Grant Powell MBCS recently spoke to Alana Abbitt, Vice President of Product Development at Miso Robotics, to learn how AI-driven robotic technology is helping to revolutionise the fast food industry.

Flippy is an innovative and advanced robotic system powered by AI and developed by Miso Robotics, based in the Los Angeles Metropolitan Area. Designed to revolutionise the way cooking and food preparation is handled in commercial kitchens, it has multiple specific benefits for quick service restaurants (QSR), the cornerstone of the rapidly expanding fast food industry.

What led to the creation of the Flippy tool?

When we started six years ago, our founders at Miso were part of The California Institute of Technology. They had taken PhDs in robotics and were looking for industry applications where robotics could be best implemented that would unlock tangible business value. Through successful partnerships with leaders, board members and advisors within the food tech space, the whole thing really took off. The name 'Flippy' is a little bit of a misnomer; the earliest incarnation of the robot was primarily used to ‘flip’ burgers, and we ended up keeping the name. Now Flippy cooks a variety of foods, mostly within Quick Service Restaurants (QSR) but also in commercial kitchens. The key element is to ensure that we can cook at pace while satisfying each company’s Standard Operating Procedures (SOP).

Can you explain how Flippy works?

Flippy is essentially a cage with a robotic arm on a rail, and that robotic arm is programmed to understand the food intake. The robot has been designed to operate continuously to meet demand while taking food from three different dispensers as required. The AI behind Flippy needs to be able to understand which food to select and how to cook every item in line with the proper SOP. It's a self-contained system working around existing workflow data and driven by our proprietary software. Flippy uses a field of artificial intelligence — computer vision — to detect the food type, while Machine Learning (ML) helps to create a plan around the most optimised route for the machine to follow. So, for example, if Flippy has a basket of food that's going to be ready in one minute, but has something else that it needs to pick up, ML helps it understand the workflow and determine the best order of operation. This ensures that priority tasks are always completed first and that cooking times remain exact.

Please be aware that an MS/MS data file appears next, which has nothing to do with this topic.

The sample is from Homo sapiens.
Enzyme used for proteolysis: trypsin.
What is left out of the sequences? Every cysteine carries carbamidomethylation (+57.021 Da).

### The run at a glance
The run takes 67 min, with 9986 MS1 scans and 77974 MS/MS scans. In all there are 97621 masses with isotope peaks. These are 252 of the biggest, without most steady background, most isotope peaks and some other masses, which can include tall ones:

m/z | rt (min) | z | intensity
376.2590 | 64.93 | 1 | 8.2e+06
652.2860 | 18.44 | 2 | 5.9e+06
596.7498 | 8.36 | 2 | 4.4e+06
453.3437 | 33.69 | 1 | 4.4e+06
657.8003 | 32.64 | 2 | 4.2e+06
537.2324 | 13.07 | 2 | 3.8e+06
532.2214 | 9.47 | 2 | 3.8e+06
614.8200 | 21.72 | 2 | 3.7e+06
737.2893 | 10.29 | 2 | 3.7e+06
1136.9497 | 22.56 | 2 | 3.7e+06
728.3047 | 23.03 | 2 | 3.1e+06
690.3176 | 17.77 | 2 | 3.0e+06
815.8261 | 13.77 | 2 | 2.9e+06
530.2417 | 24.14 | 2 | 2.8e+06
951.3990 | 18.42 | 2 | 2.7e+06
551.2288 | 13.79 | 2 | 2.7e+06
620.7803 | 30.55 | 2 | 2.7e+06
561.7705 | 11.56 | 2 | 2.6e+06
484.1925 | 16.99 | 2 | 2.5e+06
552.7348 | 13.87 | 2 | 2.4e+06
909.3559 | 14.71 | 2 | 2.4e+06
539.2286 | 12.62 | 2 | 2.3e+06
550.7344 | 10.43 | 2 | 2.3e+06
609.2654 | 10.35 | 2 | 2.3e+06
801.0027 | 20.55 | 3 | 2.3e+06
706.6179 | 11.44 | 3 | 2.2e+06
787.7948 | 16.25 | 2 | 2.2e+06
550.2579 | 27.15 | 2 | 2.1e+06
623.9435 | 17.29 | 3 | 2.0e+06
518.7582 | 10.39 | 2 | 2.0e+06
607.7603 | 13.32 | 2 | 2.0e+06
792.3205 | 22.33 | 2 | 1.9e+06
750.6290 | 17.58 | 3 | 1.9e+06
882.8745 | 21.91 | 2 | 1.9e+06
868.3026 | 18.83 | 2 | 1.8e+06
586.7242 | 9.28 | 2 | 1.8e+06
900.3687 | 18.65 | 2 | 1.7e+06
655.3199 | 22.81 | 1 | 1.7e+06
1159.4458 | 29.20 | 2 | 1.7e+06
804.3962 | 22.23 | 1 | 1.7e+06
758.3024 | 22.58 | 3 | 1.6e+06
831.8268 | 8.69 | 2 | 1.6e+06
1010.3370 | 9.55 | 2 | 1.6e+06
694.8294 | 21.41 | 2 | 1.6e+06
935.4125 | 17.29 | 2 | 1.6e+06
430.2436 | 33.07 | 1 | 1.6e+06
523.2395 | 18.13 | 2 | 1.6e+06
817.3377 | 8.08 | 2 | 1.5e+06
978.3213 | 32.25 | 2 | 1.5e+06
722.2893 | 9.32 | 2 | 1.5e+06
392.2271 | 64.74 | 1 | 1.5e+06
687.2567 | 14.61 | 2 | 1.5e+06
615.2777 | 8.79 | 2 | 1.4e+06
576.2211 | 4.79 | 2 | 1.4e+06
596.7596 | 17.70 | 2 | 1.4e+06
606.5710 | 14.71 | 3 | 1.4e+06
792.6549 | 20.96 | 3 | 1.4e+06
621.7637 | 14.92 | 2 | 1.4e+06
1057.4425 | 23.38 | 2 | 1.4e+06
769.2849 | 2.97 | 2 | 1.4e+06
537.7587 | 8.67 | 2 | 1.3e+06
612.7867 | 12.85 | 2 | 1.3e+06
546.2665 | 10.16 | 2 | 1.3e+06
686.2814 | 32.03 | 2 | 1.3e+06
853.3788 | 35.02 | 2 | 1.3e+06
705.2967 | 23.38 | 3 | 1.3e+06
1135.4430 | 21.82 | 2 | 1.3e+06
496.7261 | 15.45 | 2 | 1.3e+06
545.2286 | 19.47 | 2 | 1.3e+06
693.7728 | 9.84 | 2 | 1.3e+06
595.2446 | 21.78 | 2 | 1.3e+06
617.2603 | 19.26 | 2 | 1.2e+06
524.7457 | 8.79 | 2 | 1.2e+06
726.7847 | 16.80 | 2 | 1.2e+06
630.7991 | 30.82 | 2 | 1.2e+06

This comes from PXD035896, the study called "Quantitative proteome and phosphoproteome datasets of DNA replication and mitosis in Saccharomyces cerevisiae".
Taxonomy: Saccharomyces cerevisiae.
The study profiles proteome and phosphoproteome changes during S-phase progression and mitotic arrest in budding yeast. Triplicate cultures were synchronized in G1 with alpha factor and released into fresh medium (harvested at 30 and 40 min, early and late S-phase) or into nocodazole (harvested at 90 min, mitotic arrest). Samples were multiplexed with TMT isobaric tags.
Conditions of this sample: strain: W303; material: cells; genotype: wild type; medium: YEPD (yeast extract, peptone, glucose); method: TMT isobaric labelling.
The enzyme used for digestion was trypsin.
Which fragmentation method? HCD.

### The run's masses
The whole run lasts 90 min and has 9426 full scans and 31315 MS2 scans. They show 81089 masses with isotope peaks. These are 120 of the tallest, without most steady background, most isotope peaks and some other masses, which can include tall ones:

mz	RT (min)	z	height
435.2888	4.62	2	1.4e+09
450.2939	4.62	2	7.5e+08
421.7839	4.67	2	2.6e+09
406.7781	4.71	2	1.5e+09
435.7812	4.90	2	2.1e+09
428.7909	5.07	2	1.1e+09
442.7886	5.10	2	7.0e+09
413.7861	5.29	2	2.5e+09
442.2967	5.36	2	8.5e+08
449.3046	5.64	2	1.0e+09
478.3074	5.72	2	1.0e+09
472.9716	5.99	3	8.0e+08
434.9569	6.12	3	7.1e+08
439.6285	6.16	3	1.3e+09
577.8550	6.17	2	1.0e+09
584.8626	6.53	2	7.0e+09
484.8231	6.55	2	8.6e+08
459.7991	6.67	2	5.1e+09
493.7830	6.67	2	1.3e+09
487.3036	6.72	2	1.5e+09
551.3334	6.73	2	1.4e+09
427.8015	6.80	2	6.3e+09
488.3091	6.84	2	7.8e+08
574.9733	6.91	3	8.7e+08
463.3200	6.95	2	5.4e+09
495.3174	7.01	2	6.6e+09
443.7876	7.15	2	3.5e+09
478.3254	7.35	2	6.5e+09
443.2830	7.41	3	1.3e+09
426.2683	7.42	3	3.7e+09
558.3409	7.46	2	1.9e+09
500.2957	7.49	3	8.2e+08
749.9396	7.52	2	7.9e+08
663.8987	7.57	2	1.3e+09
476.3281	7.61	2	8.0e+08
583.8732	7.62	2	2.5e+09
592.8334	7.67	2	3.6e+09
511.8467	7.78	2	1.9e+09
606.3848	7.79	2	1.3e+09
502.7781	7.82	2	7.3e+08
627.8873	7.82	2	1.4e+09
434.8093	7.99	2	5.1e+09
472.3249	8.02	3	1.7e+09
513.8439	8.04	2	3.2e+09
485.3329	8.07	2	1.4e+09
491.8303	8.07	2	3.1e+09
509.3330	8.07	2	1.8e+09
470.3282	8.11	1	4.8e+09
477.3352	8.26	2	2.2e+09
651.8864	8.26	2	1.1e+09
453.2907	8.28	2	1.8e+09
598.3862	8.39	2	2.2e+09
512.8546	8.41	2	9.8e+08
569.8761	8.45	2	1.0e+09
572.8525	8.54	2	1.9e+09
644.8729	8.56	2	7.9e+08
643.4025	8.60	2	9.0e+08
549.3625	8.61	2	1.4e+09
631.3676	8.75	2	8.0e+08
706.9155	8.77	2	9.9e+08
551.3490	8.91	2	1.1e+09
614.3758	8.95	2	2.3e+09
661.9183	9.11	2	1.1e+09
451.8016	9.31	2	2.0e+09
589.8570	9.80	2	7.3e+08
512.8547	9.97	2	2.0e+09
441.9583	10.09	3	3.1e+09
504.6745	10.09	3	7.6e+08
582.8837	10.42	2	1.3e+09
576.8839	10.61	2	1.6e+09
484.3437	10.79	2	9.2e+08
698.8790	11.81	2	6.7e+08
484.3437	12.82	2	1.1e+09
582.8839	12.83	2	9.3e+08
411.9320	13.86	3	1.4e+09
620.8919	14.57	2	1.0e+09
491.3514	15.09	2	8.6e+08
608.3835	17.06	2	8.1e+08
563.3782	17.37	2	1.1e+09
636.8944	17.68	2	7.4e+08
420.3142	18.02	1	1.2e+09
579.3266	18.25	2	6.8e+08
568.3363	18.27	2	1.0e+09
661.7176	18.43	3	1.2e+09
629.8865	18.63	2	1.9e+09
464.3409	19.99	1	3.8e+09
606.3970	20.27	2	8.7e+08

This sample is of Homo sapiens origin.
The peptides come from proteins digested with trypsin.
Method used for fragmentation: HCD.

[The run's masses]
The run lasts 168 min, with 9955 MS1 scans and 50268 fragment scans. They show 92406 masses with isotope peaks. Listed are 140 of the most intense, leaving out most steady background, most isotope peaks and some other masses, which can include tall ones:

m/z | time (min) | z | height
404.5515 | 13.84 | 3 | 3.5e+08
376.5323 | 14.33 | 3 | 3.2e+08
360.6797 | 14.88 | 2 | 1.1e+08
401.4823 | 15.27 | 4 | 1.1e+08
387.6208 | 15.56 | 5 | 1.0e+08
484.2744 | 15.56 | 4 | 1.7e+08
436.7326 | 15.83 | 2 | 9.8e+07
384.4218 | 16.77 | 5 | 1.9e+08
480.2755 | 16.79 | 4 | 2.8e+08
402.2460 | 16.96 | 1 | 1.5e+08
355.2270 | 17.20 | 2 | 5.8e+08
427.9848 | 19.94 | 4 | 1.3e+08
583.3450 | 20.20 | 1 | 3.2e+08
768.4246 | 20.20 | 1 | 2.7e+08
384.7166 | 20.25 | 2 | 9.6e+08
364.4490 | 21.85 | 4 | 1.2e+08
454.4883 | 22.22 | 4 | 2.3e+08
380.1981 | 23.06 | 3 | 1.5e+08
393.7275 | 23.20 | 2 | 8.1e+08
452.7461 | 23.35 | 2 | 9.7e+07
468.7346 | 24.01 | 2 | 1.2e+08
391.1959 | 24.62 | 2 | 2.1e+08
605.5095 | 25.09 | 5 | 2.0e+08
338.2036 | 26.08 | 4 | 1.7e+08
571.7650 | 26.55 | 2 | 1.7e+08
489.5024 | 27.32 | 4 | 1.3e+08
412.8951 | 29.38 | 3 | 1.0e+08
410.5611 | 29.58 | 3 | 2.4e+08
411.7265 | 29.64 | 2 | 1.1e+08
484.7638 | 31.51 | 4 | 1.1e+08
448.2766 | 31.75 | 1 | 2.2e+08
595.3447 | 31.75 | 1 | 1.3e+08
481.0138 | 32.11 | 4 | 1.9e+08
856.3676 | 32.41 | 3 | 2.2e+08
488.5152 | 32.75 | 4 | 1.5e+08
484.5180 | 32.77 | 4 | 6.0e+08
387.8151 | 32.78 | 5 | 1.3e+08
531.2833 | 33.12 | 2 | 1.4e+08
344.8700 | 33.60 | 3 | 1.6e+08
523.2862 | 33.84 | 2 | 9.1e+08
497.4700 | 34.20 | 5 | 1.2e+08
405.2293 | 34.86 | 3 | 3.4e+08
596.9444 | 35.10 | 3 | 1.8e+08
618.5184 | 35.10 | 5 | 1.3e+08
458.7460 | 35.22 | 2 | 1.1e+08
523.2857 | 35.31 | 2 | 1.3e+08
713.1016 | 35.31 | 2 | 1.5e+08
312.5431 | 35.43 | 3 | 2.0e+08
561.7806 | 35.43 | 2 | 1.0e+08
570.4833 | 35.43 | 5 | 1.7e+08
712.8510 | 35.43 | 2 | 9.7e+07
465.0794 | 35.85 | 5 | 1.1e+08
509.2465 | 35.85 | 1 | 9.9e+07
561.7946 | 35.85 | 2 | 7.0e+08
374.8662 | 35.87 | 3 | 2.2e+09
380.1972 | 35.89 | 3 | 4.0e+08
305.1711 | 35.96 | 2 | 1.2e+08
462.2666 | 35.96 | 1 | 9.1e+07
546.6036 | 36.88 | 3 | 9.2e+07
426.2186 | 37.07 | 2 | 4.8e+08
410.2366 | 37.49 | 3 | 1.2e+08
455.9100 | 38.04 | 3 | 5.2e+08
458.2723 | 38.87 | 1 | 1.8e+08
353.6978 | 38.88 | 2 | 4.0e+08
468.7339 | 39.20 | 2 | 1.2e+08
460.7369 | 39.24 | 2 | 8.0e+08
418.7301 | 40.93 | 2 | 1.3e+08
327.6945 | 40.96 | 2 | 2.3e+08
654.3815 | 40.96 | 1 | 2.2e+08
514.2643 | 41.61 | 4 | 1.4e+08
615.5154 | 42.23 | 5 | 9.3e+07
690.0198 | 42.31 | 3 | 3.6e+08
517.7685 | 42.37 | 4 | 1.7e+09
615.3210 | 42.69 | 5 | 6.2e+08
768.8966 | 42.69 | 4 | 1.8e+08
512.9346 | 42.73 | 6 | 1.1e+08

How does Flippy operate alongside existing kitchen staff?

Most of our current customers actually came to us because of the labour crisis, which meant that they were really struggling to recruit the necessary quota of staff, particularly in those back of house kitchen-based roles. Things organically evolved from there. With Flippy, we strive to help businesses remain successful even with fewer staff, by helping to make those existing team members more efficient at what they do. We also want to empower them, using our tool to take away some of the more dirty, dangerous and not particularly appealing aspects of their work. This frees up staff members to interact with customers and move toward roles that are more likely to elevate them for promotion, to become tomorrow’s managers, general managers and even franchisees.

Do you get much resistance from longer serving members of staff?

When something is new it’s natural for people to be sceptical, but I think once they get past the fact that it’s a robot, and just think of it as another piece of equipment, then they’re pretty accepting of its help. Also if you look at the staff turnover rate for some of the positions, it's typically highest around the fryers because there's oil, it's hot, it's hard work. So I think the prospect of something taking that pressure off and essentially doing the heavy lifting when it comes to the dirtier jobs, is generally welcomed. Staff feedback is really valuable and we regularly check in to find out how they are getting on with the system so that we can use that feedback to help us continue to evolve the product.

Where are you seeing the most demand for Flippy?